There is a lot going on in the hockey world down in, er, the desert. With all of these off-ice distractions, how can these promising young players continue to blossom into fantasy studs? Let’s take a look at some of the key components.
It’s a difficult thing to measure or properly gauge – the balance between a player’s natural tendency to let outside influences get to him, with a player’s ability improving with added strength and experience. For the youngsters who haven’t been in the league long enough to really know any different, is the attention off the ice any different then playing in say Toronto or Montreal? For the veterans who are used to relative anonymity, will this new spotlight that has nothing to do with their play affect their numbers?
Shane Doan – The captain is a born leader and is coming off of the two most productive seasons of his career. You have to think that distraction will have little impact on his numbers so expect a number between his last two seasons (73 and 78).
Matt Lombardi – He produced at a 68-point pace upon arriving in Phoenix, but that was before the nasty stuff hit the fan. Still, prior to the lockout Calgary wasn’t exactly entrenched as an NHL certainty and he was around for that, albeit briefly. I still think that improving on his Calgary production is in the cards.
Radim Vrbata – Is the Glendale Gong Show any worse than the Laughable Lightning of a year ago? I submit that his environment has actually improved. Although his role with the ‘Yotes won’t be as important as his last tour of duty, he should still produce in that 40-50 range.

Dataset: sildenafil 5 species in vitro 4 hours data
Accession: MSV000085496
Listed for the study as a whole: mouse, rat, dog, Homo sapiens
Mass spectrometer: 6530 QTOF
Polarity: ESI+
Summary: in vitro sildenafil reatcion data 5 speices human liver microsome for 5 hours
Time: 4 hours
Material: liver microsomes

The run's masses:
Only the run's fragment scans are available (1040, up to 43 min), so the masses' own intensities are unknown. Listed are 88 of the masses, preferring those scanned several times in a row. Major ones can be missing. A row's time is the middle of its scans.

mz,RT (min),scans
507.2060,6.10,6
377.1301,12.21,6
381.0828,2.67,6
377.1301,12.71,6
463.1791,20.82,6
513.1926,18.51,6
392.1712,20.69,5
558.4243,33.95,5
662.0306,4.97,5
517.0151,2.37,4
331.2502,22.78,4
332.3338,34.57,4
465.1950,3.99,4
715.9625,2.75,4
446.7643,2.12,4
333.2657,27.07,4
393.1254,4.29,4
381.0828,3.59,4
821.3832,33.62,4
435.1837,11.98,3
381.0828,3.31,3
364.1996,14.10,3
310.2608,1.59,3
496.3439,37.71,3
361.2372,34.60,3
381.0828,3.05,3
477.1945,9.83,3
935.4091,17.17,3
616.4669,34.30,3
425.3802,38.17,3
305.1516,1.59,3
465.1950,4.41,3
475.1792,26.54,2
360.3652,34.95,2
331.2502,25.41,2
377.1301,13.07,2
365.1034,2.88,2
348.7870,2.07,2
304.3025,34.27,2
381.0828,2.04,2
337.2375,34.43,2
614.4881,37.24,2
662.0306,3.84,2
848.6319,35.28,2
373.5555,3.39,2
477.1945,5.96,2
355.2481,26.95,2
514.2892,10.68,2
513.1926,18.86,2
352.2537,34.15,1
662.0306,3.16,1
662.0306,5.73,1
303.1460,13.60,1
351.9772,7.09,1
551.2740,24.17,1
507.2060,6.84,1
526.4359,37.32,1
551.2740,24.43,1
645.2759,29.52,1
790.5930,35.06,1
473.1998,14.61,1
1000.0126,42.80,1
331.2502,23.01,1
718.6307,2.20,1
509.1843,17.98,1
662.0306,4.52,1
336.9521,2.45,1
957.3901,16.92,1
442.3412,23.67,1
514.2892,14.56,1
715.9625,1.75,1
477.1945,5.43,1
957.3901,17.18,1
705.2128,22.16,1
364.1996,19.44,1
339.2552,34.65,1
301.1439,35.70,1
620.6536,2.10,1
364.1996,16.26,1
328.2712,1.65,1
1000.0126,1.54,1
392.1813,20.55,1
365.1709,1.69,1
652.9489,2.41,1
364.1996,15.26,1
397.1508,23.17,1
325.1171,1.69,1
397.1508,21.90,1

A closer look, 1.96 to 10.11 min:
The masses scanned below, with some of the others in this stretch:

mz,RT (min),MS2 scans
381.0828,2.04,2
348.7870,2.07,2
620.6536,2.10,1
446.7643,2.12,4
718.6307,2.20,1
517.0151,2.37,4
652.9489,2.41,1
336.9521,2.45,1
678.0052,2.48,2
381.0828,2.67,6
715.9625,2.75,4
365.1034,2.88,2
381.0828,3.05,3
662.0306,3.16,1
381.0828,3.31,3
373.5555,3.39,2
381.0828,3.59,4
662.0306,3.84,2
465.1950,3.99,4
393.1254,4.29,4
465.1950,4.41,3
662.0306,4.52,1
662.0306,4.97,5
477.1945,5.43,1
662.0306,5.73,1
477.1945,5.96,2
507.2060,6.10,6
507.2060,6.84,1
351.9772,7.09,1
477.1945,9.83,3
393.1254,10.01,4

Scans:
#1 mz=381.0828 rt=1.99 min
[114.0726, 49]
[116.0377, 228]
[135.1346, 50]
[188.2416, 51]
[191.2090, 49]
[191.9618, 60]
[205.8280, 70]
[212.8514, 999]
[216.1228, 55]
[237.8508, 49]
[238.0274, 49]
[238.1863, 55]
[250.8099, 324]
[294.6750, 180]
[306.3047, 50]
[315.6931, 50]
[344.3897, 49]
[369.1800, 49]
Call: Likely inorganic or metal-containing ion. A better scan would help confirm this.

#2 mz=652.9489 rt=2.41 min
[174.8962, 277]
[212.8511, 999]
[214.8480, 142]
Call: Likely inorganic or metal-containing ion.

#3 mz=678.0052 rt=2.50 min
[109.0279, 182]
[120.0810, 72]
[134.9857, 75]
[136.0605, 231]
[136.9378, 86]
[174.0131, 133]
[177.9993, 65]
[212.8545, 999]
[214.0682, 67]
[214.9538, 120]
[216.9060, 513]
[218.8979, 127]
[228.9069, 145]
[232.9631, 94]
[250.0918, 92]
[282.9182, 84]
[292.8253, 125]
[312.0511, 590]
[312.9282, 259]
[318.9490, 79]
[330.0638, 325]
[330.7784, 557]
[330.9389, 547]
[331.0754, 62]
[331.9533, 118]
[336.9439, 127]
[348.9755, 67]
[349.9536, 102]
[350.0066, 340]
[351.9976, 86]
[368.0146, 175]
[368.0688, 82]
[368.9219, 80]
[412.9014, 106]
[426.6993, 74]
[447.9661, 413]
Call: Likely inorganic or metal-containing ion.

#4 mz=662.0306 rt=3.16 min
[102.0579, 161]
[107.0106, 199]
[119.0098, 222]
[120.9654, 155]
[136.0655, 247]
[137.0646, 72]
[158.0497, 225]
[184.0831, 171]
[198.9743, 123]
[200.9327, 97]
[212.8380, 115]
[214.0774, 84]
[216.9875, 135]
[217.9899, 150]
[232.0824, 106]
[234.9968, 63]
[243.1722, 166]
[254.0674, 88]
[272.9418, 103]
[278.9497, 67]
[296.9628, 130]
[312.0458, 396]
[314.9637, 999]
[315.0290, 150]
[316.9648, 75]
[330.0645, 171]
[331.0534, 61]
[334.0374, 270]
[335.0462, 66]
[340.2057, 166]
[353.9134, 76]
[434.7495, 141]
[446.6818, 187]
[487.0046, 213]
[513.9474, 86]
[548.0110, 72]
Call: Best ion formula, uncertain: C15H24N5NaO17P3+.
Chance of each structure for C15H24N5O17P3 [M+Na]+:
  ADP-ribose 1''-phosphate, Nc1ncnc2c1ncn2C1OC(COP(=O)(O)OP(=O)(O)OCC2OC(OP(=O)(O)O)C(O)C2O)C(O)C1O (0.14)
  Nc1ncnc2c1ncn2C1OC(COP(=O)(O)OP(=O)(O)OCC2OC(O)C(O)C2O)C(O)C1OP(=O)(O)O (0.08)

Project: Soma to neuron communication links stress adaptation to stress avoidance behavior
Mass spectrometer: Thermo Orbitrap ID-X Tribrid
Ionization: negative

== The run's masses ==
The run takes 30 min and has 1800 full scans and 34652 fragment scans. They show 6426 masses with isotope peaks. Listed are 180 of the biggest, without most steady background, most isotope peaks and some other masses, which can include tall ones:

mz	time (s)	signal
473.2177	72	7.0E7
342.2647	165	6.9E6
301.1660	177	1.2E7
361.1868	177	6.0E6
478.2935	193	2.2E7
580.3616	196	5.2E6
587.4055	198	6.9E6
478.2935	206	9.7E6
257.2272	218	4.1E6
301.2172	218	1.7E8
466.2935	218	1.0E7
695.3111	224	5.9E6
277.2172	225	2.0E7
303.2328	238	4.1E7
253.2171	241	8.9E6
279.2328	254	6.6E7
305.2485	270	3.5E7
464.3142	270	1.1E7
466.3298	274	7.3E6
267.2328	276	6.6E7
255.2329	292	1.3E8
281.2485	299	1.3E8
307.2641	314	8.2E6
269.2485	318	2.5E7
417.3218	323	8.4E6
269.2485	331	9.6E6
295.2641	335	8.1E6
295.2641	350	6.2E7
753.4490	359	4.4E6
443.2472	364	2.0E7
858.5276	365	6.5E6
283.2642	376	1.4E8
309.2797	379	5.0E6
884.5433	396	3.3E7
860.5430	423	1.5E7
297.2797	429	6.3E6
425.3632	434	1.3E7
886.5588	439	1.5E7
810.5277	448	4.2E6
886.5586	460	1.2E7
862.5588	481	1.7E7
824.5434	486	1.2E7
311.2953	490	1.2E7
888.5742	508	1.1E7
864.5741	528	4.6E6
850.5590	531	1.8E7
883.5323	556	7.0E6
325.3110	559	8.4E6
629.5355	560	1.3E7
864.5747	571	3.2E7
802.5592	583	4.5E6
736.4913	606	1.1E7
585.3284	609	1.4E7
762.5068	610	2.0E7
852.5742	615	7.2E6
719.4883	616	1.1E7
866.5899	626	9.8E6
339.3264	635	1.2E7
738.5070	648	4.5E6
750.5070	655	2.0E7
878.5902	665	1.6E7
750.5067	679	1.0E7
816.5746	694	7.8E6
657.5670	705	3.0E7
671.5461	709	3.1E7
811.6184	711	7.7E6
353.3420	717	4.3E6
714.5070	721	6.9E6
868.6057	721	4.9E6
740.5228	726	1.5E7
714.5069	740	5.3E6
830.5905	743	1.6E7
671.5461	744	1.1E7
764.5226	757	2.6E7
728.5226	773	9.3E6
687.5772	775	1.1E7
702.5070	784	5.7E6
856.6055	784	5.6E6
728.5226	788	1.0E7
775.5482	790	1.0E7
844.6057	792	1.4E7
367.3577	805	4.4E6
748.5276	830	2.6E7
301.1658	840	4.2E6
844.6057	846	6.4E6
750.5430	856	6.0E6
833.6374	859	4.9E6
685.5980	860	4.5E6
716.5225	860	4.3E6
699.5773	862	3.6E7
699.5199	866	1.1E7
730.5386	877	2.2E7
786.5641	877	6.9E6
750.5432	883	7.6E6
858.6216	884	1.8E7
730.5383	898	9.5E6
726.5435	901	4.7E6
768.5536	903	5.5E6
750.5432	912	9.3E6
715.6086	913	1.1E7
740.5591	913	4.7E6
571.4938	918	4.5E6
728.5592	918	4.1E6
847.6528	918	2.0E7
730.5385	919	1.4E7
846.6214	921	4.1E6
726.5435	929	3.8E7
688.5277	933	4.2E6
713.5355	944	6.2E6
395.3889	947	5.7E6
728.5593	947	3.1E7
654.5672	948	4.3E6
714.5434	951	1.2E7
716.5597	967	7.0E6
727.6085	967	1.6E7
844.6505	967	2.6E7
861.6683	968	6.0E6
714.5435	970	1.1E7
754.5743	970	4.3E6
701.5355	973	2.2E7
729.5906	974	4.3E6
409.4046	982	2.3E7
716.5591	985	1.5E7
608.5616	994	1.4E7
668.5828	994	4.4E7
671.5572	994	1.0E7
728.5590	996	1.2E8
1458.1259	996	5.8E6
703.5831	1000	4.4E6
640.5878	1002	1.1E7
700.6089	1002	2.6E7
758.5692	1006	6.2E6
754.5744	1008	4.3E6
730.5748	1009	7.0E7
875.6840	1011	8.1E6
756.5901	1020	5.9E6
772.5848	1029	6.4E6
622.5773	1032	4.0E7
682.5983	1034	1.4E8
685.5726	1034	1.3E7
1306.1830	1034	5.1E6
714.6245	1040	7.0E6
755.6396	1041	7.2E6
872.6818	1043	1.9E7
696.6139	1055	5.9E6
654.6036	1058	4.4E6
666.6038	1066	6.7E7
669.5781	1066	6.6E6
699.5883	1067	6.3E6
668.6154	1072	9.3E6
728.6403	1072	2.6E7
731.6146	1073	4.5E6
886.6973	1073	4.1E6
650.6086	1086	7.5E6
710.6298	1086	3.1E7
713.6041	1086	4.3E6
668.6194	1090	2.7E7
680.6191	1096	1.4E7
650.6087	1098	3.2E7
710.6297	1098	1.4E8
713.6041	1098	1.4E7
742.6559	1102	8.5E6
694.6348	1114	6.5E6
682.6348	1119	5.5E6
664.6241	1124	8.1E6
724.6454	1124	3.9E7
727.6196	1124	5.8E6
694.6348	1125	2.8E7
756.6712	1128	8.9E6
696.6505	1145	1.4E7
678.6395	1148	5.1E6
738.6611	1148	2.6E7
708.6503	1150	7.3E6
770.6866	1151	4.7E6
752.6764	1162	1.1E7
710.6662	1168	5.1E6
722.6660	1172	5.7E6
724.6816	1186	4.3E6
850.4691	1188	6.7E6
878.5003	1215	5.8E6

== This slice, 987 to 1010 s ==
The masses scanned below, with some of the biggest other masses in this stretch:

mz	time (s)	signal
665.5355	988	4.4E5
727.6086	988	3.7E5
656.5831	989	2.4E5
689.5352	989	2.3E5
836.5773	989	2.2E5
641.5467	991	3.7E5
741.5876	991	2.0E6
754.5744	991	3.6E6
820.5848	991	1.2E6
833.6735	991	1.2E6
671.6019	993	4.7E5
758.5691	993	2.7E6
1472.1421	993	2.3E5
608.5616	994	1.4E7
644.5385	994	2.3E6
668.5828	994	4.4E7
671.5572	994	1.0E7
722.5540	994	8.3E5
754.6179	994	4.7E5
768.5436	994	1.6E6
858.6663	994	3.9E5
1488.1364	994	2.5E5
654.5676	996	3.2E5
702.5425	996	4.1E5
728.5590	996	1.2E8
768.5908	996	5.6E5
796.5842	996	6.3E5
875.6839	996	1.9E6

Ed Jovanovski – When it comes to microphones in front of his face, he’s been there and done that. Coming off of his lowest points-per-game since before the lockout, there is nowhere to go but up for this guy.
Adrian Aucoin – For the 36-year-old I would be predicting a drop in production regardless, so it’s hard to say whether the bankruptcy situation will have any impact.
Ilya Bryzgalov – Of all the ‘Yotes, the goaltender coming off of a sluggish season is the most worrisome. It will be difficult for him to hide in shell. Although I like Bryzgalov for a comeback season due to his age and talent, I can’t help but be worried. There could be trouble here.
Peter Mueller, Kyle Turris, Mikkel Boedker, Martin Hanzal, Viktor Tikhonov, Keith Yandle – All six youngsters have similar experience and have loads of untapped potential. Mueller, Boedker and Turris are being bred for top six roles and ideally would take the next step this season. Mueller has had his sophomore slump and Turris couldn’t possibly have one, given his dreadful rookie campaign. Hanzal is being brought along as a skilled third-line checker, one who uses his size much like Michal Handzus did in his prime while, also like Handzus, also putting up 45 to 55 points. Tikhonov is in a similar situation as Hanzal, although he may not adapt to the checking role as readily. Yandle is hoping to be the quarterback of the future, but of the four I get the feeling – a gut one – that Yandle is the most susceptible to a small step back.
Scott Upshall and Petr Prucha – Two points in 17 playoff games should give you an idea of how well Prucha handles pressure. I don’t like his chances of thriving at all, especially with his hold on a top-six spot so tenuous. Upshall is a competitor, so although he is a tad fragile, I like him for picking up where he left off. He had a 0.68 points-per-game average after joining Phoenix.
Al Montoya, Kevin Porter and Sami Lepisto – It’s hard to quantify these youngsters given their limited NHL experience. Porter will be hard-pressed to make the team this year and he certainly deserves better than “reserve player” status. The AHL would be best for him, at least until a top-six injury strikes. As for Lepisto and Montoya – give them the boom or bust label. They would have that label regardless of the Gong Show, but now it becomes even more so.